While the current round of fighting seems to be centred on Elephant Pass, one cannot rule out a surprise twist to events. Given its established positions in the peninsula, the LTTE is capable of changing course and targeting Jaffna town, Chavakachcheri o r Point Pedro. Colombo knows that even if the LTTE cannot seize these places, it would have scored a symbolic and psychological victory merely by launching an attack, particularly if it targets Jaffna. When it lost Jaffna, the LTTE suffered a loss of fac e. According to Tiger sources, Prabakaran has vowed that the Tigers will be in Jaffna by the end of this year.
As compared to Jaffna, Elephant Pass is not vital for the LTTE because although it is the gateway to the Jaffna peninsula, it has never been under LTTE control. Even when the LTTE retained control over much of the peninsula and the northern mainland, Ele phant Pass was not in its grasp. Nor was it militarily significant. Further, the terrain around the Elephant Pass camp does not support an all-out attack or a direct siege, a lesson learnt in 1991 when the LTTE launched Operation Tharai Kadal Aahayam (La nd Sea Air). It is possible, therefore, that Prabakaran may seek to take Jaffna rather than Elephant Pass. His current strategy of strangulating the camp may be a protracted but relatively practical course. But the fall of either Jaffna or Elephant Pass would be demoralising to the armed forces.
On the other hand, despite LTTE successes and claims, the armed forces cannot be written off, on account of two factors. One is that the number of LTTE cadres in the peninsula is dangerously low and even these are sandwiched between the 54 Division (Elep hant Pass) and the 53 Division (Pachilaipalli) in one sector and the 51 Division (Vadamaratchy) and 52 Division (Thenmaratchy) in others. The numbers are against the LTTE.
Second, the advantage of an air force is palpable, and here the LTTE suffers. The current exercise has witnessed incessant aerial bombardment and shelling by the Air Force. A number of LTTE boats have been destroyed and expeditions foiled. Further, given the situation on the ground and at sea, the skies have considerable logistical importance for the armed forces. The LTTE's anti-aircraft wing, led by Shankar, has attempted to counter the Air Force with missiles and .50-calibre long-range guns, but the air advantage has enabled Colombo to contain the LTTE to an extent.
(On March 30, a military transport plane crashed near Anuradhapura town in northcentral Sri Lanka, killing 36 security personnel and the crew of four. The Antonov-26 aircraft was transporting troops out of Jaffna; it was owned by a private company and ch artered by the Air Force which is hardpressed for planes to maintain an air bridge to the peninsula. Initial reports blamed the crash on "technical failure", but the Government has appointed a four-member committee comprising defence personnel to investi gate the cause. The Air Force also suspended civilian flights from the peninsula following the crash.)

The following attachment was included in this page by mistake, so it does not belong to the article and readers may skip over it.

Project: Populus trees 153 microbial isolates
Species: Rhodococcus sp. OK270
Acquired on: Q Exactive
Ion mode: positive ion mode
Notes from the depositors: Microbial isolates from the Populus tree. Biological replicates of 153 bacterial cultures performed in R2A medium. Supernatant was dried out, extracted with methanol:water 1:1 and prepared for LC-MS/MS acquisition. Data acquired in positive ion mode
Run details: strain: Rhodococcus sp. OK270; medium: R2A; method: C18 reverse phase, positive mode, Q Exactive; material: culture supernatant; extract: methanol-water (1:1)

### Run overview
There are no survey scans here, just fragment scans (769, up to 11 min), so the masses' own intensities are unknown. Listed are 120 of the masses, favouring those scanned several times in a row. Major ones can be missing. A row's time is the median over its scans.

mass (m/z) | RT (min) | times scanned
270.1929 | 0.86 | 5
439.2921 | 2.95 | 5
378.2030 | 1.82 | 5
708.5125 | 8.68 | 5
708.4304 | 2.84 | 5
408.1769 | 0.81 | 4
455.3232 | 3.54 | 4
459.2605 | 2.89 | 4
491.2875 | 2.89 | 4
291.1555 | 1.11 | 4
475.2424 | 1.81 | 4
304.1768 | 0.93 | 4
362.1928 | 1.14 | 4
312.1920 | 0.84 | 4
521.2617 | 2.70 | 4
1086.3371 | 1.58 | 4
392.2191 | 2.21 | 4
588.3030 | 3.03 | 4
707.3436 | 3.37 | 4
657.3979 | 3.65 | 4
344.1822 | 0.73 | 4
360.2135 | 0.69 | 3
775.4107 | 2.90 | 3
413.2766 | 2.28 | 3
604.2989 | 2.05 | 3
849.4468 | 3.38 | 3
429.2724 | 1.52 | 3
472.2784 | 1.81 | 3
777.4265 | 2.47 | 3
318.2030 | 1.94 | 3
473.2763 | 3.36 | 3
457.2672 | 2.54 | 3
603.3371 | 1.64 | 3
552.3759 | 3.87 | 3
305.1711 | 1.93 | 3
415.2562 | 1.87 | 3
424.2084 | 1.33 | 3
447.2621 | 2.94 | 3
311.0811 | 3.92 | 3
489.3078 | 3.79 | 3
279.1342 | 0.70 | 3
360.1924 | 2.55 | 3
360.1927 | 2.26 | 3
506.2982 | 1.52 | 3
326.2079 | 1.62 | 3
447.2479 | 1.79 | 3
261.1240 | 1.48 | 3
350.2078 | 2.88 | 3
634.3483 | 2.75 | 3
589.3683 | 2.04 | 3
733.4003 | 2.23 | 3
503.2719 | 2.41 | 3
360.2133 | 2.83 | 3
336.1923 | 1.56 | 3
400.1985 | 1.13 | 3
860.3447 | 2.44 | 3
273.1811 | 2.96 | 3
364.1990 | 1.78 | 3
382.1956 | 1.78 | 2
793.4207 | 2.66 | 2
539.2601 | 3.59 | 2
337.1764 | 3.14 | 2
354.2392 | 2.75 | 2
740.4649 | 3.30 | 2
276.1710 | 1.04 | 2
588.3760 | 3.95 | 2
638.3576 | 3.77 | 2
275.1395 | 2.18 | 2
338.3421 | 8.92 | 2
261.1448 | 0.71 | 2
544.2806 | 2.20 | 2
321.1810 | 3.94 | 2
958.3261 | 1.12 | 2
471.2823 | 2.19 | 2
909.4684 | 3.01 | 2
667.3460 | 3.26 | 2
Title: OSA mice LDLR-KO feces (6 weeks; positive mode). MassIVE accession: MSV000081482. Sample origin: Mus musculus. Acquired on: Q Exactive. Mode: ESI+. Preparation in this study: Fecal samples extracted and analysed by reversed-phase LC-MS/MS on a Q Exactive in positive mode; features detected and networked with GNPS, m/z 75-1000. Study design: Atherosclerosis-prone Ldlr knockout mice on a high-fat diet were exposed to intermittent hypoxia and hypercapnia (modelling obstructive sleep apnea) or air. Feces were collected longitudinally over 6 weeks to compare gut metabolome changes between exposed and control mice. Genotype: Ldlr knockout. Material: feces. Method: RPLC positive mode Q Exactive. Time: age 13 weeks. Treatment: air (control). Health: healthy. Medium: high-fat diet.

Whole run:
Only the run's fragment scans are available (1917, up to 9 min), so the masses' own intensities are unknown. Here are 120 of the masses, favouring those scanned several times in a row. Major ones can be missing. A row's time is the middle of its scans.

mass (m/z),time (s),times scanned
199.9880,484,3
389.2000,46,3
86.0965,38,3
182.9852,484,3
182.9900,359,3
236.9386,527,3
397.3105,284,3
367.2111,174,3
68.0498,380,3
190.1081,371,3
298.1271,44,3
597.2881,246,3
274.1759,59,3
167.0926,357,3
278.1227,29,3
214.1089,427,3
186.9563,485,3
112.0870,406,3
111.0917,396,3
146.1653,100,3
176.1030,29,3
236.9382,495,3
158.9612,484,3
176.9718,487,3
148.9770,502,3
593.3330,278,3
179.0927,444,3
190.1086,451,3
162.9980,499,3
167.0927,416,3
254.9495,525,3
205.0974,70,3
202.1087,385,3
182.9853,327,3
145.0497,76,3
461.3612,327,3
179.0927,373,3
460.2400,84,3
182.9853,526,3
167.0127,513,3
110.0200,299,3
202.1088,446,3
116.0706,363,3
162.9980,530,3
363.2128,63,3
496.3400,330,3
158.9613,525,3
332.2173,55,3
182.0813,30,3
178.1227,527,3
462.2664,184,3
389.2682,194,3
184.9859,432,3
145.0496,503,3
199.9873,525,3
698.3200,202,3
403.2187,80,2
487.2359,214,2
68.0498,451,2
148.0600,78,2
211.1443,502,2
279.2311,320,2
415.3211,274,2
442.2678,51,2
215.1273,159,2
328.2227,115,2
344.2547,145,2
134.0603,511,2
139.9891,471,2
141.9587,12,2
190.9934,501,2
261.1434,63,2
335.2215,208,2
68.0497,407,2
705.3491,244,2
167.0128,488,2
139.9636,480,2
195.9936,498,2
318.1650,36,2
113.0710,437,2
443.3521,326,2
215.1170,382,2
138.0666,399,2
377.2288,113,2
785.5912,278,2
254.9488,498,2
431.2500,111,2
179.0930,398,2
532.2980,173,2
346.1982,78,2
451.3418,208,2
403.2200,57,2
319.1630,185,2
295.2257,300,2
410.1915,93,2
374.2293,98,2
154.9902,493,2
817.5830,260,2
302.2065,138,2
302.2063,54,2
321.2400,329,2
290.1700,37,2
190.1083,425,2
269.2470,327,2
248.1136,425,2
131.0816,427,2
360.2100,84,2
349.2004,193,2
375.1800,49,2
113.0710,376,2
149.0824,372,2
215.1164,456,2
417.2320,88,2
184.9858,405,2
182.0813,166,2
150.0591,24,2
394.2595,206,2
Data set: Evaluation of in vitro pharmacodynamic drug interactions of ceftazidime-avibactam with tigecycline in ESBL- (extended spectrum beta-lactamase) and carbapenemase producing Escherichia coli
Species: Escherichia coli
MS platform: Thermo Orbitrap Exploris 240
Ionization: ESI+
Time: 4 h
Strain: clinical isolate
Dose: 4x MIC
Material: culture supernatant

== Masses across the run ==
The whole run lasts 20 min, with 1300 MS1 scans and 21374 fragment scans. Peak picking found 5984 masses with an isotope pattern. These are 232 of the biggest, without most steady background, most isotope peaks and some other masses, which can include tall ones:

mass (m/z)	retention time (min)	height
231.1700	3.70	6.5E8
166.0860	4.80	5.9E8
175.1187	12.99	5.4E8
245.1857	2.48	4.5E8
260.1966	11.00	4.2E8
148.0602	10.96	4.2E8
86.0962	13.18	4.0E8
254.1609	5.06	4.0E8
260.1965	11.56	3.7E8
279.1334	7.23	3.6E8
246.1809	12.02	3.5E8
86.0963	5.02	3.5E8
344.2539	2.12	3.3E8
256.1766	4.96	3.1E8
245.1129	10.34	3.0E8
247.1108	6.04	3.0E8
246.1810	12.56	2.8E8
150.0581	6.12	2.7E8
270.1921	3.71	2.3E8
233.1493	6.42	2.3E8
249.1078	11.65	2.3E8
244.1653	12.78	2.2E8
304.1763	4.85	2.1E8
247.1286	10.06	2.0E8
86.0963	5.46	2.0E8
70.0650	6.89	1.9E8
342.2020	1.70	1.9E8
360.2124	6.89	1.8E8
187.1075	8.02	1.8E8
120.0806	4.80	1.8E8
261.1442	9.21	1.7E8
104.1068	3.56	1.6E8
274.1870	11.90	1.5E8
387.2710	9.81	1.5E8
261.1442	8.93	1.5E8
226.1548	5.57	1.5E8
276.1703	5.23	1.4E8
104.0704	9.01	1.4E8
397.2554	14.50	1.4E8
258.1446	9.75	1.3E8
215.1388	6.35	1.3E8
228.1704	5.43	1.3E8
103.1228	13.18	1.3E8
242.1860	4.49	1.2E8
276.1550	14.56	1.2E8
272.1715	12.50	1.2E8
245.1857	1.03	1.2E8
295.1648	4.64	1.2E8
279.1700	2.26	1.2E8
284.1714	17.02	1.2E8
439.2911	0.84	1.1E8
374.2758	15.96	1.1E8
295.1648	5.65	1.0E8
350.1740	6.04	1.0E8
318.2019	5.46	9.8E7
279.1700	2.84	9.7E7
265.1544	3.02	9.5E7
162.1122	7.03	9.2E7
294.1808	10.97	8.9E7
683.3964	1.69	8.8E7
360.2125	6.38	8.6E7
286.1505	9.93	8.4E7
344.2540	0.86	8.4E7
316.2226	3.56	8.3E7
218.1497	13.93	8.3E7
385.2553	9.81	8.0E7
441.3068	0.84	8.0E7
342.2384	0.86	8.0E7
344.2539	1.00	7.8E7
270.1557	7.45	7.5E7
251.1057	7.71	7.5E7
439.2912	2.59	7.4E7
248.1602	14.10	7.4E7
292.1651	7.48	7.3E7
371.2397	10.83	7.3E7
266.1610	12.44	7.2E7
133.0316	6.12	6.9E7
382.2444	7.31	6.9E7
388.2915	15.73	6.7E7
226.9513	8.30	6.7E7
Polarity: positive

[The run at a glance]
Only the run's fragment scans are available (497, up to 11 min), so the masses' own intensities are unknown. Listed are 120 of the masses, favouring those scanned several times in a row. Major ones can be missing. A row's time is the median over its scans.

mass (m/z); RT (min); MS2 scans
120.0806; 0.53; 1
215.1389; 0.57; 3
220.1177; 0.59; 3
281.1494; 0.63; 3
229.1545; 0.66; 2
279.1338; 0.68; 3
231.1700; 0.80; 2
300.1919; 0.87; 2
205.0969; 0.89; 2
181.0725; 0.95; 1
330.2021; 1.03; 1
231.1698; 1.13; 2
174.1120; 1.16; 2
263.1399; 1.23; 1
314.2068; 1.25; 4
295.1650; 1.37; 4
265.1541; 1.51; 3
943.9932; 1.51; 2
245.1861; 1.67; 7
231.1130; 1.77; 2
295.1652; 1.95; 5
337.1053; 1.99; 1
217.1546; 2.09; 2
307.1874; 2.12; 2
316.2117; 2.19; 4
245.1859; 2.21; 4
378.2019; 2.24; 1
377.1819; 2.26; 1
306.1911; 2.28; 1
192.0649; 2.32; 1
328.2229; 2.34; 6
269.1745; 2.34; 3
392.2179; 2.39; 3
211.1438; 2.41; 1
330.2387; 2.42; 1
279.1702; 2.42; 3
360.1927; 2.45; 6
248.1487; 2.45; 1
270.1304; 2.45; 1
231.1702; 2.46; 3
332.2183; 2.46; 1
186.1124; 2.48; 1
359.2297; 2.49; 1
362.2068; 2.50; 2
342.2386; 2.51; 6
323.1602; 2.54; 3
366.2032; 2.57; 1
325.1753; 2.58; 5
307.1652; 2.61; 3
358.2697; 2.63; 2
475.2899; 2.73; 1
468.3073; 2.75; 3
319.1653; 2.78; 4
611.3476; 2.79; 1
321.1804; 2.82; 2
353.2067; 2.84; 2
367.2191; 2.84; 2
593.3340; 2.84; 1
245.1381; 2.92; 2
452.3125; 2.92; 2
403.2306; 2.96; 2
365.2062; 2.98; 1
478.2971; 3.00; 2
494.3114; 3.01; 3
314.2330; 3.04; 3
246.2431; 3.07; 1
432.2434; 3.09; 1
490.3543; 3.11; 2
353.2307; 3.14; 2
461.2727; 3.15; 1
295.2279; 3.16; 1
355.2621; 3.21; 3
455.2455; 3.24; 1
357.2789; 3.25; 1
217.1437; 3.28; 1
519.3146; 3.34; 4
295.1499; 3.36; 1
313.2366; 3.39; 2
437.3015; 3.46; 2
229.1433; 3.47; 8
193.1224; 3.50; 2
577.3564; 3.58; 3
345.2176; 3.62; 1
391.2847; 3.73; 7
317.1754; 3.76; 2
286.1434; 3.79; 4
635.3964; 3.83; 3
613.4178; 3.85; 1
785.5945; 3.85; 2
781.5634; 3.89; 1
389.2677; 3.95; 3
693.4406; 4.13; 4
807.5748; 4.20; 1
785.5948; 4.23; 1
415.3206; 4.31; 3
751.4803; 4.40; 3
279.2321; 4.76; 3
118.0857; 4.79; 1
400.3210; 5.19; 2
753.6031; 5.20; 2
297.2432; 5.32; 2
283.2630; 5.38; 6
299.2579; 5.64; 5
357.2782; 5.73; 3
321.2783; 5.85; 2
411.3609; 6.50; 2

President Chandrika Kumaratunga is in an unenviable position as she sees her war-for-peace strategy crumbling. Yet she perseveres and keeps herself informed of battlefront developments round the clock. After a recent meeting of the emergency war council, she instructed the three Service chiefs to relocate to the Palaly base in Jaffna until the current LTTE advance is halted. "Stay in Jaffna and do your duty," was her crisp command. Kumaratunga has also gone on record that there would be no ceasefire or withdrawal of troops from Jaffna "even if the LTTE kills me".
After 10 days of fighting, the LTTE said that about 100 of its cadres had been killed. The Defence Ministry said that around 200 of its men were killed or were missing in action, and that nearly a 1,000 others had been injured. Unofficial estimates of th e casualty figures on both sides are considerably high. Predictably, each side exaggerated the casualty figures in respect of the other.
The current LTTE offensive comes at a time when a peace initiative has been undertaken with Norway acting as a facilitator (Frontline, March 17, 2000 ). As a prelude to talks, the LTTE wanted a ceasefire to be put in place and the armed forces in Jaffna confined to the barracks. The government, however, did not agree to this. Colombo ruled out a ceasefire, but said that it would consider a gradual troops withdrawal after talks started. It was then that the LTTE launched its attack.
Although the fighting rages, how long it will last and what course the conflict will take will depend on the LTTE's ability to sustain its current drive, particularly its ability to maintain its artillery barrage. Reports from the warfront state that the LTTE is able to fire artillery regularly and intensely. On the other hand, the ability of the armed forces to take effective countermeasures will also have a bearing. It seems likely that the conflict will be a prolonged one, with intermittent lulls nec essitated by logistical requirements.(http://www.hinduonnet.com/fline/fl1708/17080520.htm)